Named for a Swiss jurist who built Mulberry Grove plantation below Fort Miro around 1814, Bry (pronounced “bree”) Hall now houses the School of Visual and Performing Arts, where Bry Gallery unveils a fall faculty exhibition, a December art sale (student and faculty works in all media) and several solo exhibits each year. Visit ulm.edu/art, and click “Art Exhibits” for a schedule or “Sculpture Garden” for a preview of that outdoor gallery.
Department head Gary Ratcliff recently walked me along a footway between the old Fine Arts Building and Brown Hall to the sculpture garden, explaining as we went that student sculptors enter models of their creations in competitions, and the winning works are produced full-size by the university and displayed for a year in this pleasantly secluded spot.

 A bit farther east, DeSiard Street falls in beside the bayou, where Stadium Drive forks left to cross the DeSiard bridge. You can cross the bridge to continue your tour, but be aware that two great bayou-side restaurants lie just upstream: Waterfront Grill at 5201 DeSiard (mossy bayou views and traditional and innovative seafood dishes) and Danken Trail BBQ at 7712 DeSiard (fish and seafood plus bodacious barbecue at a scenic bayou bend).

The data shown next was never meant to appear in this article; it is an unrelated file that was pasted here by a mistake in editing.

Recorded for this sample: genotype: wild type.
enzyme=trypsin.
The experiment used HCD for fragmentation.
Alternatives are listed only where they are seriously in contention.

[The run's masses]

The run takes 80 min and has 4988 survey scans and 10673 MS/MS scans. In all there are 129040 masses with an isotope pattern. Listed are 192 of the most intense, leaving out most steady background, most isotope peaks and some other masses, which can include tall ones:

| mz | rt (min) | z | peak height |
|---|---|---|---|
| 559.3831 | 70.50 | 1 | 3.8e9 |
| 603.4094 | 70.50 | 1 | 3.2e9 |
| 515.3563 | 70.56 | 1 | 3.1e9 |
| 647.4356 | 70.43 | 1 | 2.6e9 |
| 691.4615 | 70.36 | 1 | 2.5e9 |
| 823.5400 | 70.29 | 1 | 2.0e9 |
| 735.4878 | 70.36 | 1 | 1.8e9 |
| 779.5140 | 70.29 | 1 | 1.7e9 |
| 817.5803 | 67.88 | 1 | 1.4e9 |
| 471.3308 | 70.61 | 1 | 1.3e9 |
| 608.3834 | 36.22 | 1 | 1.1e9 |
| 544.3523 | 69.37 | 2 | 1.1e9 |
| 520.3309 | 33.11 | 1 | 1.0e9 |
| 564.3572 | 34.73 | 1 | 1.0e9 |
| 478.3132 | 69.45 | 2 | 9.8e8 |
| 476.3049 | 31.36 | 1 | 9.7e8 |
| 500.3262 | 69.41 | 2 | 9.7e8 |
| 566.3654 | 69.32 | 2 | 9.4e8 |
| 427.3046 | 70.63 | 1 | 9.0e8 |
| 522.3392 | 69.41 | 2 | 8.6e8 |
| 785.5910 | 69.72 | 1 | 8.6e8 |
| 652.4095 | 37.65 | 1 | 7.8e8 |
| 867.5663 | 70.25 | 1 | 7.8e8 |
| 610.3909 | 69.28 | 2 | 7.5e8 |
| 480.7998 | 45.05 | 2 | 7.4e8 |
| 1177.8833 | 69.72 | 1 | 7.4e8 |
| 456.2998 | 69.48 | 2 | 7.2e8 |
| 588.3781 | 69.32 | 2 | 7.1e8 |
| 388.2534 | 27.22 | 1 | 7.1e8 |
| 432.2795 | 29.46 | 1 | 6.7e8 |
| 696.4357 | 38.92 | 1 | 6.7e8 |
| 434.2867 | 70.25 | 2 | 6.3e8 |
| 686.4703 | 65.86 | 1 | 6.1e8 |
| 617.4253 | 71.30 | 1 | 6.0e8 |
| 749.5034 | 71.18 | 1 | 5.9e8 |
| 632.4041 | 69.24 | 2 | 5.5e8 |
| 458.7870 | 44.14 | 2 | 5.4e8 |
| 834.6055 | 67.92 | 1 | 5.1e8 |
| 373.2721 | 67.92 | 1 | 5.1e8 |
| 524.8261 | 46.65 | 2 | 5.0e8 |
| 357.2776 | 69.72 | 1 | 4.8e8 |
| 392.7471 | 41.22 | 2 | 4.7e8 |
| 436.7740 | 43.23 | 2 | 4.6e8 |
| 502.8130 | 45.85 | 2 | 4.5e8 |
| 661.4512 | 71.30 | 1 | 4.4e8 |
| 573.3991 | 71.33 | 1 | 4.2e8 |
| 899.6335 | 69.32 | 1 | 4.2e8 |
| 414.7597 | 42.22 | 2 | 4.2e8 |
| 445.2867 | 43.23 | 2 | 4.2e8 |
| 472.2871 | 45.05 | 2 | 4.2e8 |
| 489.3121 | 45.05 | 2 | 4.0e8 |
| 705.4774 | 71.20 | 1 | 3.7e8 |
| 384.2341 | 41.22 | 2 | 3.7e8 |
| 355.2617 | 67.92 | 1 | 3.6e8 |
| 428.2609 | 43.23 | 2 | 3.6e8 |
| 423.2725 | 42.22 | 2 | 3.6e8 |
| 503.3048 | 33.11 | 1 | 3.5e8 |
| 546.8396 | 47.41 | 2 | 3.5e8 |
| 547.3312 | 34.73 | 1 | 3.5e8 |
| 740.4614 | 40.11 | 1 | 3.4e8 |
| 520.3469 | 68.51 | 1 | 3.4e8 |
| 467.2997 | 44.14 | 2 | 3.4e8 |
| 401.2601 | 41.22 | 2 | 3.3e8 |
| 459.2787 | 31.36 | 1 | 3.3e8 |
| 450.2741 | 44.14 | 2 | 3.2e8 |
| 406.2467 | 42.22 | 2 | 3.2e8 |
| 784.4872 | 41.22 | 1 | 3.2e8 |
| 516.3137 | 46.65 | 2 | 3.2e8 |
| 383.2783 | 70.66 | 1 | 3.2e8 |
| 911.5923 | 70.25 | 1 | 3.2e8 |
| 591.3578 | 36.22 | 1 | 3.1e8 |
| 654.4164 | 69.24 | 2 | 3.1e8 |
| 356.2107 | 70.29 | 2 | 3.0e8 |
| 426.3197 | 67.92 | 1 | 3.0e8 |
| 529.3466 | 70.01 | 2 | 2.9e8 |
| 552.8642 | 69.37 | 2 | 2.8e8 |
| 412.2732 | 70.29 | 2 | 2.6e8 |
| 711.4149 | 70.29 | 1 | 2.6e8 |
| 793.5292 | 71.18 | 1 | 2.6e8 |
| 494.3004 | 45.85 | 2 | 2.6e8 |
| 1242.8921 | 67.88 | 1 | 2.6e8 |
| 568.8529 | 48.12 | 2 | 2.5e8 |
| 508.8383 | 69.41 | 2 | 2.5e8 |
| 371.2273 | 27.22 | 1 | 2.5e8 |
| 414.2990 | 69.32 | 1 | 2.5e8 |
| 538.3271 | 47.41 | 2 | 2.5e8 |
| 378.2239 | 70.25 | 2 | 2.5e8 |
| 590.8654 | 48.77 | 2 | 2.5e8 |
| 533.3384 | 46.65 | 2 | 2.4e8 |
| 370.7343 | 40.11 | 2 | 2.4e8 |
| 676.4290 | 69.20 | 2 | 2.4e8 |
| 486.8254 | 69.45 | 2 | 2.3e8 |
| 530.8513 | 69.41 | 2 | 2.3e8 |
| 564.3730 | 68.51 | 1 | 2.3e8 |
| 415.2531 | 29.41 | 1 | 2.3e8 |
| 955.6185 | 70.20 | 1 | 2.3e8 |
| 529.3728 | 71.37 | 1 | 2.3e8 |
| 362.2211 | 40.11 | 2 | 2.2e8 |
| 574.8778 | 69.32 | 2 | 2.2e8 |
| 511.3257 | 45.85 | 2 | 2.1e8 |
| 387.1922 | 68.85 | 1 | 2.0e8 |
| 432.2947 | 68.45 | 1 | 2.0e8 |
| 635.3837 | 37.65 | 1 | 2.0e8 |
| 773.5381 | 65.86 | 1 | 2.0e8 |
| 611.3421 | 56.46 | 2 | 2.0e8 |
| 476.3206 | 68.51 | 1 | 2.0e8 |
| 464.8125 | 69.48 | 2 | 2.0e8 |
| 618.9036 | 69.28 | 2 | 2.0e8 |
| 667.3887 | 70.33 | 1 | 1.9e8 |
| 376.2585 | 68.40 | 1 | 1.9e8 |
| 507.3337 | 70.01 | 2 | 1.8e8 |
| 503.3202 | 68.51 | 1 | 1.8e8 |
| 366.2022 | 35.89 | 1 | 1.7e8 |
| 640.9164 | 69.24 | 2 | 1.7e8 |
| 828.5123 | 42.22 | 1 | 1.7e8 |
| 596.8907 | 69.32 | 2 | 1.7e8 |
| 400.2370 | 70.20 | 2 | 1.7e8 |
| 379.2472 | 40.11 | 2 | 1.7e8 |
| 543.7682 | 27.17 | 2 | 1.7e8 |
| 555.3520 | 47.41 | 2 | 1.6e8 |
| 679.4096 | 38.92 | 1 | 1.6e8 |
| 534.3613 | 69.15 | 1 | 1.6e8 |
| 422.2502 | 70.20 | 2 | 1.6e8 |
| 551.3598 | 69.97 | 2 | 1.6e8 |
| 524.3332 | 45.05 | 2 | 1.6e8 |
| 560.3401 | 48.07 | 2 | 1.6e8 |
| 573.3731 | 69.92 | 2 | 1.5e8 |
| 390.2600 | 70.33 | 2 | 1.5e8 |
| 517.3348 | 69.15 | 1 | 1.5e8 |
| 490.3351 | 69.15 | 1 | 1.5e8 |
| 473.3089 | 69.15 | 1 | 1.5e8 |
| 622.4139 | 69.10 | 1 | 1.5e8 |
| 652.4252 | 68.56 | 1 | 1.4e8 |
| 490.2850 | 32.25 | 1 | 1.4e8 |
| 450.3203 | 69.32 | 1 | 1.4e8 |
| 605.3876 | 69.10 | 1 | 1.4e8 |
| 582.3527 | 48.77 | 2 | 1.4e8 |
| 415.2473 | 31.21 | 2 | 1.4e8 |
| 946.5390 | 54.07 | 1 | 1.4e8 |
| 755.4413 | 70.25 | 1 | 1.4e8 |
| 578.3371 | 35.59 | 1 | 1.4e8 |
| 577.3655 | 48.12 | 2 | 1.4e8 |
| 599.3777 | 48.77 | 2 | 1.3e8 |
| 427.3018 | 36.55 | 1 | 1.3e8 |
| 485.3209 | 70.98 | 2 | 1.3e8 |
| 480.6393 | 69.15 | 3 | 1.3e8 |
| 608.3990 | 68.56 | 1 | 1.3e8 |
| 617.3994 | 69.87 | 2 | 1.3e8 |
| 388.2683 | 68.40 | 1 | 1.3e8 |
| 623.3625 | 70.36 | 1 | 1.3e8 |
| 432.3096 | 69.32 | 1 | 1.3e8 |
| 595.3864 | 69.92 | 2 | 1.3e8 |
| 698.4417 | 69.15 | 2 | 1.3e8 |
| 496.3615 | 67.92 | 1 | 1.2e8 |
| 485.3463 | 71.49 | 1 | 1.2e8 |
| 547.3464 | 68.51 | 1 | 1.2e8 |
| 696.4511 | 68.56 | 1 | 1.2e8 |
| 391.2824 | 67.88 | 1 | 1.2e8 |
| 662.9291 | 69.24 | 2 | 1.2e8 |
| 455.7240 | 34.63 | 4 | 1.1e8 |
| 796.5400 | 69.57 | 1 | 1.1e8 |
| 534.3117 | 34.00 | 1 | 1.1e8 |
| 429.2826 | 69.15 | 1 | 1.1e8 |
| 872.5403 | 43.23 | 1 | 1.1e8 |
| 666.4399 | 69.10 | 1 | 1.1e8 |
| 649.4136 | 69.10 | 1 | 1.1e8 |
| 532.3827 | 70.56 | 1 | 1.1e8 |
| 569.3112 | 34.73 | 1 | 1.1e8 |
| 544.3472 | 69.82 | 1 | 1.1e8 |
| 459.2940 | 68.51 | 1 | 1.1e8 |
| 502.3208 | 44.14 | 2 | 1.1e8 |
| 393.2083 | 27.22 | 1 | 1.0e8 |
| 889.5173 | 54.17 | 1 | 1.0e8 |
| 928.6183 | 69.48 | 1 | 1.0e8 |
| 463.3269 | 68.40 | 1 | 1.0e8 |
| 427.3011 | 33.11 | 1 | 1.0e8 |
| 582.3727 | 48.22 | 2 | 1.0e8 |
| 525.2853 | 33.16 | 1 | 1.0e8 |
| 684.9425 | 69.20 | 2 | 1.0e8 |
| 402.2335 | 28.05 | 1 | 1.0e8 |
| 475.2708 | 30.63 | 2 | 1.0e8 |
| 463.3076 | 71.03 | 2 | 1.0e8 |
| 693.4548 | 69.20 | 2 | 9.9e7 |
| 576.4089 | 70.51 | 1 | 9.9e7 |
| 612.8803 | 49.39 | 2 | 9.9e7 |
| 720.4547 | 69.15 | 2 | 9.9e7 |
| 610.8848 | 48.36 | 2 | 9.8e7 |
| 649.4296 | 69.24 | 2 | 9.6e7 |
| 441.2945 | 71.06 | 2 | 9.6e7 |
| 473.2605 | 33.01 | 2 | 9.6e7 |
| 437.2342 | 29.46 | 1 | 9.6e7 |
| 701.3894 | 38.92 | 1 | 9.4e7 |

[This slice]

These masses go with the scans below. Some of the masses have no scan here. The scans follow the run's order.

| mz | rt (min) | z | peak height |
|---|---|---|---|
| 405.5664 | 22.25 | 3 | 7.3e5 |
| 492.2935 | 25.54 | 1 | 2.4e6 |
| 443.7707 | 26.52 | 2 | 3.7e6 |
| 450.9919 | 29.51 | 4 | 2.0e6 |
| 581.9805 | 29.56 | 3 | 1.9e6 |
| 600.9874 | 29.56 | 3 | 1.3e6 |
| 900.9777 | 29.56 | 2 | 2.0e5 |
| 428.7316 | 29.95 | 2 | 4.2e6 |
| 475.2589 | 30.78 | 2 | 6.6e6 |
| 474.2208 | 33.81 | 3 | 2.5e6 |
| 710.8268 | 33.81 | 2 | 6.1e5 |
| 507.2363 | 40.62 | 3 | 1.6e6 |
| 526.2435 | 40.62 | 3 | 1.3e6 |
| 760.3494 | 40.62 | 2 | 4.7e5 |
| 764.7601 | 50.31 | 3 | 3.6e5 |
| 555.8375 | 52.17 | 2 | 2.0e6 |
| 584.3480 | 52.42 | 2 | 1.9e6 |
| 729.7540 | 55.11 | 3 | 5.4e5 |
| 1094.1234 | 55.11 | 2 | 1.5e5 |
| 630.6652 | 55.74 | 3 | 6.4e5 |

Stadium Drive leads from the bridge to the school’s athletic fields/courts/diamonds, including the Warhawks’ stadium and Fant-Ewing Coliseum (with its Warhawks Hall of Fame), from which Northeast Drive leads across the bayou into the heart of the campus. Pause at the bridge to see if ULM’s often-national-champion water ski team is practicing its jumps and formations, and have a look at the big new library beside the bayou. A block farther, the Museum of Natural History awaits you in Sandel Hall –– cultural artifacts and fish-fowl-animal-mineral specimens encompassing every science. It began in 1962 as a zoology collection amassed by young Neil Douglas; today retired professor Douglas still frequents the museum, and a conversation with him will infinitely increase your understanding and appreciation of all you behold here.

Take Northeast Drive west to U.S. 165, and then jog right-left on 165 and Loop Road, a residential bayou drive that, changing its name to Park Avenue, leads to Forsythe Park on the Ouachita. (For the park’s best picnicking, take the lane across the levee to the oak-shaded tables by the river.)